Strange, Fenris thought as he and Hawke each pulled a slice of pizza from the plate between them. At times being with Hawke was so easy. More than easy—it was wonderful, better than anything he had even dreamed of having in his life. At other times it was infuriating. He could not for the life of him understand why Hawke sought the help of someone like Anders. He knew she valued her magic, thought she could use it to help people—but why place herself in the hands of a coward who had run from the Circle, just to restore such a dangerous ability?
Had he stayed, perhaps he could have healed the damage before it became so severe.
Fenris was just about to make that point to Hawke when the young man at the counter cleared his throat.
“Um. Is there a Detective Fenris Leto here? Detective?” the young man yelled, one hand over his phone’s mouthpiece.
He grimaced apologetically at Hawke, but as he expected, she waved it off. “Take it,” she mumbled through a mouthful of her own pizza. “If they’re calling you here it must be important.”
There are benefits to dating a former Guardswoman, Fenris thought as he took the phone. It was nice to be understood.
“This is Detective Leto.”
“Um. Fenris. Detective. Hi. I knew you ate here sometimes. It’s Alistair. I mean, Guardsman Alistair. Guerrin.”
“I know who you are, Alistair,” Fenris said evenly. He liked Alistair—he did—but Maker, the boy did tend to ramble.
“Right. Of course.” He heard the younger man take a deep breath. “We need you to get down to First Denerim Bank. There’s been a robbery. Witnesses claim it was a team of mages.”
When Fenris arrived at the bank, a small team of rank-and-file Guardsmen were all taking statements from the witnesses. Alistair was standing behind the tellers’ glass holding out a handkerchief to a bank employee; dark streaks of mascara were running down her cheeks, but she seemed otherwise composed. Fenris was glad Alistair was handling her statement. The young man’s slightly awkward but genuine manner seemed to make shaken witnesses feel safe.
And then Fenris’s eyes locked onto, of all people, Varric Tethras.
The blonde lawyer was talking to a dwarven Guardswoman named Lace Harding, one of the excellent people Aveline Vallen had brought into her Guard in the past months. Fenris’s first feeling was relief that the dwarf was safe, followed by a strange sensation of unease. Lately Varric had seemed more accepting of his presence in Hawke’s life—or maybe just resigned to it—but he could not say that they were friends. And it didn’t help that Varric and Anders already had a quick rapport and private in-jokes.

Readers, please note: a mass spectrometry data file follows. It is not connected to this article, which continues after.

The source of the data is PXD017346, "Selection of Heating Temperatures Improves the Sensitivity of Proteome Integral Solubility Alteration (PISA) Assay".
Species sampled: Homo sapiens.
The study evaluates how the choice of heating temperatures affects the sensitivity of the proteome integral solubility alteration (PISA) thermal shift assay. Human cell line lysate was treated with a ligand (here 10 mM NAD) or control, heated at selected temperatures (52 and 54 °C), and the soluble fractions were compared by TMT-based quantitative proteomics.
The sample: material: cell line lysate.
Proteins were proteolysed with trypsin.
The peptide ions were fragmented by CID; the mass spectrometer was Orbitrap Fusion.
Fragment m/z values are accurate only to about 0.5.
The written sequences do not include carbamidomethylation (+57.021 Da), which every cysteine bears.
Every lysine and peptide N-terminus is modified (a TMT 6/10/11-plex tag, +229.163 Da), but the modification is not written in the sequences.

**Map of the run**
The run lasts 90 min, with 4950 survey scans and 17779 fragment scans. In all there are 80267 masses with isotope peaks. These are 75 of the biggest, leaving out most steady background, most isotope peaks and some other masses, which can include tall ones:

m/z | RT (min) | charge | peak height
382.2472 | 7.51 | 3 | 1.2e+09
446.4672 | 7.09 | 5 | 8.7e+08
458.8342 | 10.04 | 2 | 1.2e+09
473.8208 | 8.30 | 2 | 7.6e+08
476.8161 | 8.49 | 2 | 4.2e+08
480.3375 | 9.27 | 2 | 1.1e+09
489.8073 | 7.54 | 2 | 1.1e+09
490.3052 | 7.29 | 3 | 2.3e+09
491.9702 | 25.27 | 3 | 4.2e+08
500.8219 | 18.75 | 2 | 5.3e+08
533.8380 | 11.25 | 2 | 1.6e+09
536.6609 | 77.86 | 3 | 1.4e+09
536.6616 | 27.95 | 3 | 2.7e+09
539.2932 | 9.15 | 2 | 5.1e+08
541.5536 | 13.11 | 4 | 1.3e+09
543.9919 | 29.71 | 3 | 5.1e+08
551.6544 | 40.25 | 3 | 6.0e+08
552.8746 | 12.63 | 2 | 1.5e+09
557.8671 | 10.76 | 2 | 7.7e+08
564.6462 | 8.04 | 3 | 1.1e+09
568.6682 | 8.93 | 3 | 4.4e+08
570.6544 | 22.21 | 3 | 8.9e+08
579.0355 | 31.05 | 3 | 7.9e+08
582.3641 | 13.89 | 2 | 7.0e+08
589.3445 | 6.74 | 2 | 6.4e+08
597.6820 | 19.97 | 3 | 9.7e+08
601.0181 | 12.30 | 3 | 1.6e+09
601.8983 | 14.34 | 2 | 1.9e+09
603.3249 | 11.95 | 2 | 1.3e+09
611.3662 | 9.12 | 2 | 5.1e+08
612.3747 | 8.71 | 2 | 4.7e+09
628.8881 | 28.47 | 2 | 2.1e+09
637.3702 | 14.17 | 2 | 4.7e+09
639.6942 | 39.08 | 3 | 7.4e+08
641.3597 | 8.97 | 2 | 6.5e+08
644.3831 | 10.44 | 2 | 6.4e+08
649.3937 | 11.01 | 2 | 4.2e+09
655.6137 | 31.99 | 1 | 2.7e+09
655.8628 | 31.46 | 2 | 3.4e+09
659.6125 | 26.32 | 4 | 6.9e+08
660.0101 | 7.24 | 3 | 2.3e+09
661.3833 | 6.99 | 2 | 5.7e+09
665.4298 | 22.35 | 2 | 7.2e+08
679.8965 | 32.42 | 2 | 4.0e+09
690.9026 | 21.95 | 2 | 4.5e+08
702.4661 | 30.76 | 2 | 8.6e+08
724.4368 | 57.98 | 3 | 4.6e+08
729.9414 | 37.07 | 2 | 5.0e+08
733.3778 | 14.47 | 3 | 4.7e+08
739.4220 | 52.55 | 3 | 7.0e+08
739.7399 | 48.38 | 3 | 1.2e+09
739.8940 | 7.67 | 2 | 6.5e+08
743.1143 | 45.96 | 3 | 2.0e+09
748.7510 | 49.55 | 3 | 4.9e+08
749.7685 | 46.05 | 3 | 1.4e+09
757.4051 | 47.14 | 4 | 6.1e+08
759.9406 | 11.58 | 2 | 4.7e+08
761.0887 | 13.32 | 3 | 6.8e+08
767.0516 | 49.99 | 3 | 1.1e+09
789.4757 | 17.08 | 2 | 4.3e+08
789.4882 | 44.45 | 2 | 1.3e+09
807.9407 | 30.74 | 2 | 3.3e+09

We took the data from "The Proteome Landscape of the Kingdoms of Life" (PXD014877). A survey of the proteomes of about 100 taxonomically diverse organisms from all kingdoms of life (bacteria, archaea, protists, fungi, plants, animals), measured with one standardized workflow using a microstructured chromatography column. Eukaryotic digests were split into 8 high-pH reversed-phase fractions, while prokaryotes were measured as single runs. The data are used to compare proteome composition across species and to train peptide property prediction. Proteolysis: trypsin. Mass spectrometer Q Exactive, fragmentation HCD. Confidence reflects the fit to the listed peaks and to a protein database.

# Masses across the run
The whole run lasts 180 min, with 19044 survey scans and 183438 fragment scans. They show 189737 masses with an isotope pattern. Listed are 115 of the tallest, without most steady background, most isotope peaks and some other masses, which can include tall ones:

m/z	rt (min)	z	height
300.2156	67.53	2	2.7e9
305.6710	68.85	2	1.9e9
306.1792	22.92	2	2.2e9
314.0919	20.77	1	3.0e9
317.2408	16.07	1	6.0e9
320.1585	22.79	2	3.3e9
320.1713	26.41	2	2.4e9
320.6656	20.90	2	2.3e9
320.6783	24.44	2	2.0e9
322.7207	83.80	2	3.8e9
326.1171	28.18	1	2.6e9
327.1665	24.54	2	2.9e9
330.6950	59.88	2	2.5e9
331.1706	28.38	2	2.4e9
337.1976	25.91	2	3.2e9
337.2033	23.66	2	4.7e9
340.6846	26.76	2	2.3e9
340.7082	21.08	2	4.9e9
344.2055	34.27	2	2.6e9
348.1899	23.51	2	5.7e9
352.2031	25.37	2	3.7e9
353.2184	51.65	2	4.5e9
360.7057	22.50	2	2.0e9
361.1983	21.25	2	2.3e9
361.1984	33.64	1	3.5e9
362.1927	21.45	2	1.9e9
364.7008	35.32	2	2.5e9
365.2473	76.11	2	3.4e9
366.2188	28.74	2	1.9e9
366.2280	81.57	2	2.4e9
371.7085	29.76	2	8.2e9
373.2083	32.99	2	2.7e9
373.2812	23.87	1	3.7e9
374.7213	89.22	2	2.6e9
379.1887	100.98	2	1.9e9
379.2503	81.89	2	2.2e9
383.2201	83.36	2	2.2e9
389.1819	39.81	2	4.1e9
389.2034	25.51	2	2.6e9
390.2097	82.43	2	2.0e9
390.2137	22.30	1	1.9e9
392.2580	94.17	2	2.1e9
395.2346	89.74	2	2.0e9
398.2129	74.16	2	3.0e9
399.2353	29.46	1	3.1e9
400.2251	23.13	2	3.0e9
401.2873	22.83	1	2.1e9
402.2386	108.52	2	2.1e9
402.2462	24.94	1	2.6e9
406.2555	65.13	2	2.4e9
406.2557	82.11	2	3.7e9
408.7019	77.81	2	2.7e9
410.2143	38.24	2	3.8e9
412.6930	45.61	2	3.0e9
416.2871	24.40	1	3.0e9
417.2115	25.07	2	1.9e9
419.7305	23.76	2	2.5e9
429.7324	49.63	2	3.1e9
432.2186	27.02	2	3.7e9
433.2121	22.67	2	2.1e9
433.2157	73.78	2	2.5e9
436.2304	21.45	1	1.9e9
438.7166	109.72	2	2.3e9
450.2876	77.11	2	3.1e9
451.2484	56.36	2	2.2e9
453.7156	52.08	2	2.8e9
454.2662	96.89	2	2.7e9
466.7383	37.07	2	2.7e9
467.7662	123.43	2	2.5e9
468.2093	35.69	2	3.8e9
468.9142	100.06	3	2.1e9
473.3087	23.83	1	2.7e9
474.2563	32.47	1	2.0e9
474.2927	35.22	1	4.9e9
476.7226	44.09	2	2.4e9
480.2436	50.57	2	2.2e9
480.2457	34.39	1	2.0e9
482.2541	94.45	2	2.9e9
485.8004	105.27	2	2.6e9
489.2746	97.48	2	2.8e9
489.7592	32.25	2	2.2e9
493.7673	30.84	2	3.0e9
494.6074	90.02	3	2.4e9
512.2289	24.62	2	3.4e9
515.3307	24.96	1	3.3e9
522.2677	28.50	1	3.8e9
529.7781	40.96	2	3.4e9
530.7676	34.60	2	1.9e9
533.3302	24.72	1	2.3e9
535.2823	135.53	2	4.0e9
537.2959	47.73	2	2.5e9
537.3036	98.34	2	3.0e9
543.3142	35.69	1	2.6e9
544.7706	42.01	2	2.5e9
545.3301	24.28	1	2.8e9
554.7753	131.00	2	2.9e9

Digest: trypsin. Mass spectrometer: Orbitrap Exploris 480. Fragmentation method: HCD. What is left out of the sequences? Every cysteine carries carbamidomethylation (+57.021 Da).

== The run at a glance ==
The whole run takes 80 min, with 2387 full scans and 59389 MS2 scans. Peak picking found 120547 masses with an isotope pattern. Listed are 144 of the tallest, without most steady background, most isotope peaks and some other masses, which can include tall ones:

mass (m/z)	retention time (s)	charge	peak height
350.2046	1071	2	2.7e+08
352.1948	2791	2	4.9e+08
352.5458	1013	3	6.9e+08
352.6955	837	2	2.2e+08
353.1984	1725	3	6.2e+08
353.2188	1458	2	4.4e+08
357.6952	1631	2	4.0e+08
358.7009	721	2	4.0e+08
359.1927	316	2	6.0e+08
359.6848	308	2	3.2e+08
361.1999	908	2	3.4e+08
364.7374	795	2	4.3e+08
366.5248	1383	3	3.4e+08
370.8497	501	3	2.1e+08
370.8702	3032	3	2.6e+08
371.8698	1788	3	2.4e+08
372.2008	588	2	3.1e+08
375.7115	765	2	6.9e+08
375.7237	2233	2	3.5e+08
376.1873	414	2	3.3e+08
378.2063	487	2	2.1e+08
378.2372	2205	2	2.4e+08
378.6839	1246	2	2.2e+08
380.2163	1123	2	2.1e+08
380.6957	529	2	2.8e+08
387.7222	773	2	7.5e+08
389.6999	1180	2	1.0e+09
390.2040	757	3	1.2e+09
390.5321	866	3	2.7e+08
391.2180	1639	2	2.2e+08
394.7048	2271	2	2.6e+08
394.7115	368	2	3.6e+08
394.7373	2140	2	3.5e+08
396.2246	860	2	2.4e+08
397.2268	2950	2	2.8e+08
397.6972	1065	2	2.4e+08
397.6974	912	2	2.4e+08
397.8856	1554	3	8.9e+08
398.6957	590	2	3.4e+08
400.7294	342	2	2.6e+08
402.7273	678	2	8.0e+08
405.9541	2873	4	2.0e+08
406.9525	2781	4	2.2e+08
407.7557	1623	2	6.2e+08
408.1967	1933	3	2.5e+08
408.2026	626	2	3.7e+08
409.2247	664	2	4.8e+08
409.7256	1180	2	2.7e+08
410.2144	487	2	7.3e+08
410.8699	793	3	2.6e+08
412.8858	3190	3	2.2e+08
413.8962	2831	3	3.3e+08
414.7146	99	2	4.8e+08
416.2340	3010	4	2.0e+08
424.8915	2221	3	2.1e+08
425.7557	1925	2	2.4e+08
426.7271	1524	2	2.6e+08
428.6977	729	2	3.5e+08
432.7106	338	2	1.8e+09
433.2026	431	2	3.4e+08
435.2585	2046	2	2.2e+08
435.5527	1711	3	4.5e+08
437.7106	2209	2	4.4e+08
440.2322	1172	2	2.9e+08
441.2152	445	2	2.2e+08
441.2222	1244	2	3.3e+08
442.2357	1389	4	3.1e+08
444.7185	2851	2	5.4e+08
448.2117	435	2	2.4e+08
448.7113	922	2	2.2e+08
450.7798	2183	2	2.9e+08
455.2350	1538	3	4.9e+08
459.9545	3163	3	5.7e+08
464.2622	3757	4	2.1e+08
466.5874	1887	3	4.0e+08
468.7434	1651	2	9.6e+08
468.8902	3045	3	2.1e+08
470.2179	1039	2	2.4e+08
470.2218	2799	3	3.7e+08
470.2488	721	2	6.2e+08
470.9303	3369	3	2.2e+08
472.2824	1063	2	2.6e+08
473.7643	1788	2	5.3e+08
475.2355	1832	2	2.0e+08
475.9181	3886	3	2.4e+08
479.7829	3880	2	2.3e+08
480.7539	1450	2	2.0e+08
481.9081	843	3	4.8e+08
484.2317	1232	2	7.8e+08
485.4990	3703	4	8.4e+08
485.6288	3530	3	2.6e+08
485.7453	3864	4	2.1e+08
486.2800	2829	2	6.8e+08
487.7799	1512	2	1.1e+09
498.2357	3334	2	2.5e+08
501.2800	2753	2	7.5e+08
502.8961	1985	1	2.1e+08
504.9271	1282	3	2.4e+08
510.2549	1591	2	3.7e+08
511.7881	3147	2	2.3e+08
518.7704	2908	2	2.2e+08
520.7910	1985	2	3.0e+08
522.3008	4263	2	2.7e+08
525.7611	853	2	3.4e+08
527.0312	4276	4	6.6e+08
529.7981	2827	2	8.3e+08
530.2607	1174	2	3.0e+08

“Two humans, one elf. I think the elf was a woman based on her voice. But I wouldn’t swear to it. She was wearing pretty loose clothing,” Varric was telling Harding as Fenris approached. “And yeah, it was definitely magic. All three of them cast fire spells.”
“So much for my hope that it was just a bunch of weirdos with flamethrowers,” Harding quipped. “Detective Leto, this is …”
“Varric Tethras. We’re acquainted,” Fenris said. “So, will we be seeing these events in your next novel?”
Varric snorted. “Please. No one would want to read about such a lousy team of robbers.” When Fenris raised an eyebrow, Varric elaborated. “Three-mage team, right? That’s a lot of firepower, pardon the pun. This is a small branch; they don’t have top-notch magical security. The robbers could have burned their way into a vault from an alleyway, or melted the door to the safety deposit box room, nice and quiet. Instead, they came in through the front door throwing spells left and right and settled for the tellers’ petty cash.”
“A team of mages could have done quite a bit more damage to First Denerim’s bottom line,” Fenris agreed thoughtfully. “We are likely dealing with amateurs.”
Not that Fenris would be the one investigating this in the end. The Templars would be happy enough to let the local Guard collect tedious things like witness statements, but they would expect everything handed over to them by the day’s end when the robbers had obviously been mages.
Unless and until Meredith gets her way.
Fenris had not yet decided how he felt about the Councilwoman’s proposals. The Circle crisis had been an undeniable catastrophe. There was much he liked about the idea of giving the Guard more responsibility for magical crime--and strengthening Denerim’s regulations on magic and mages. But the ability to investigate and pursue the most hardened magical criminals was not something the Guard could acquire overnight. Developing a team that could handle people like Uldred would take time. Fenris somehow doubted, however, that Meredith was willing to be patient.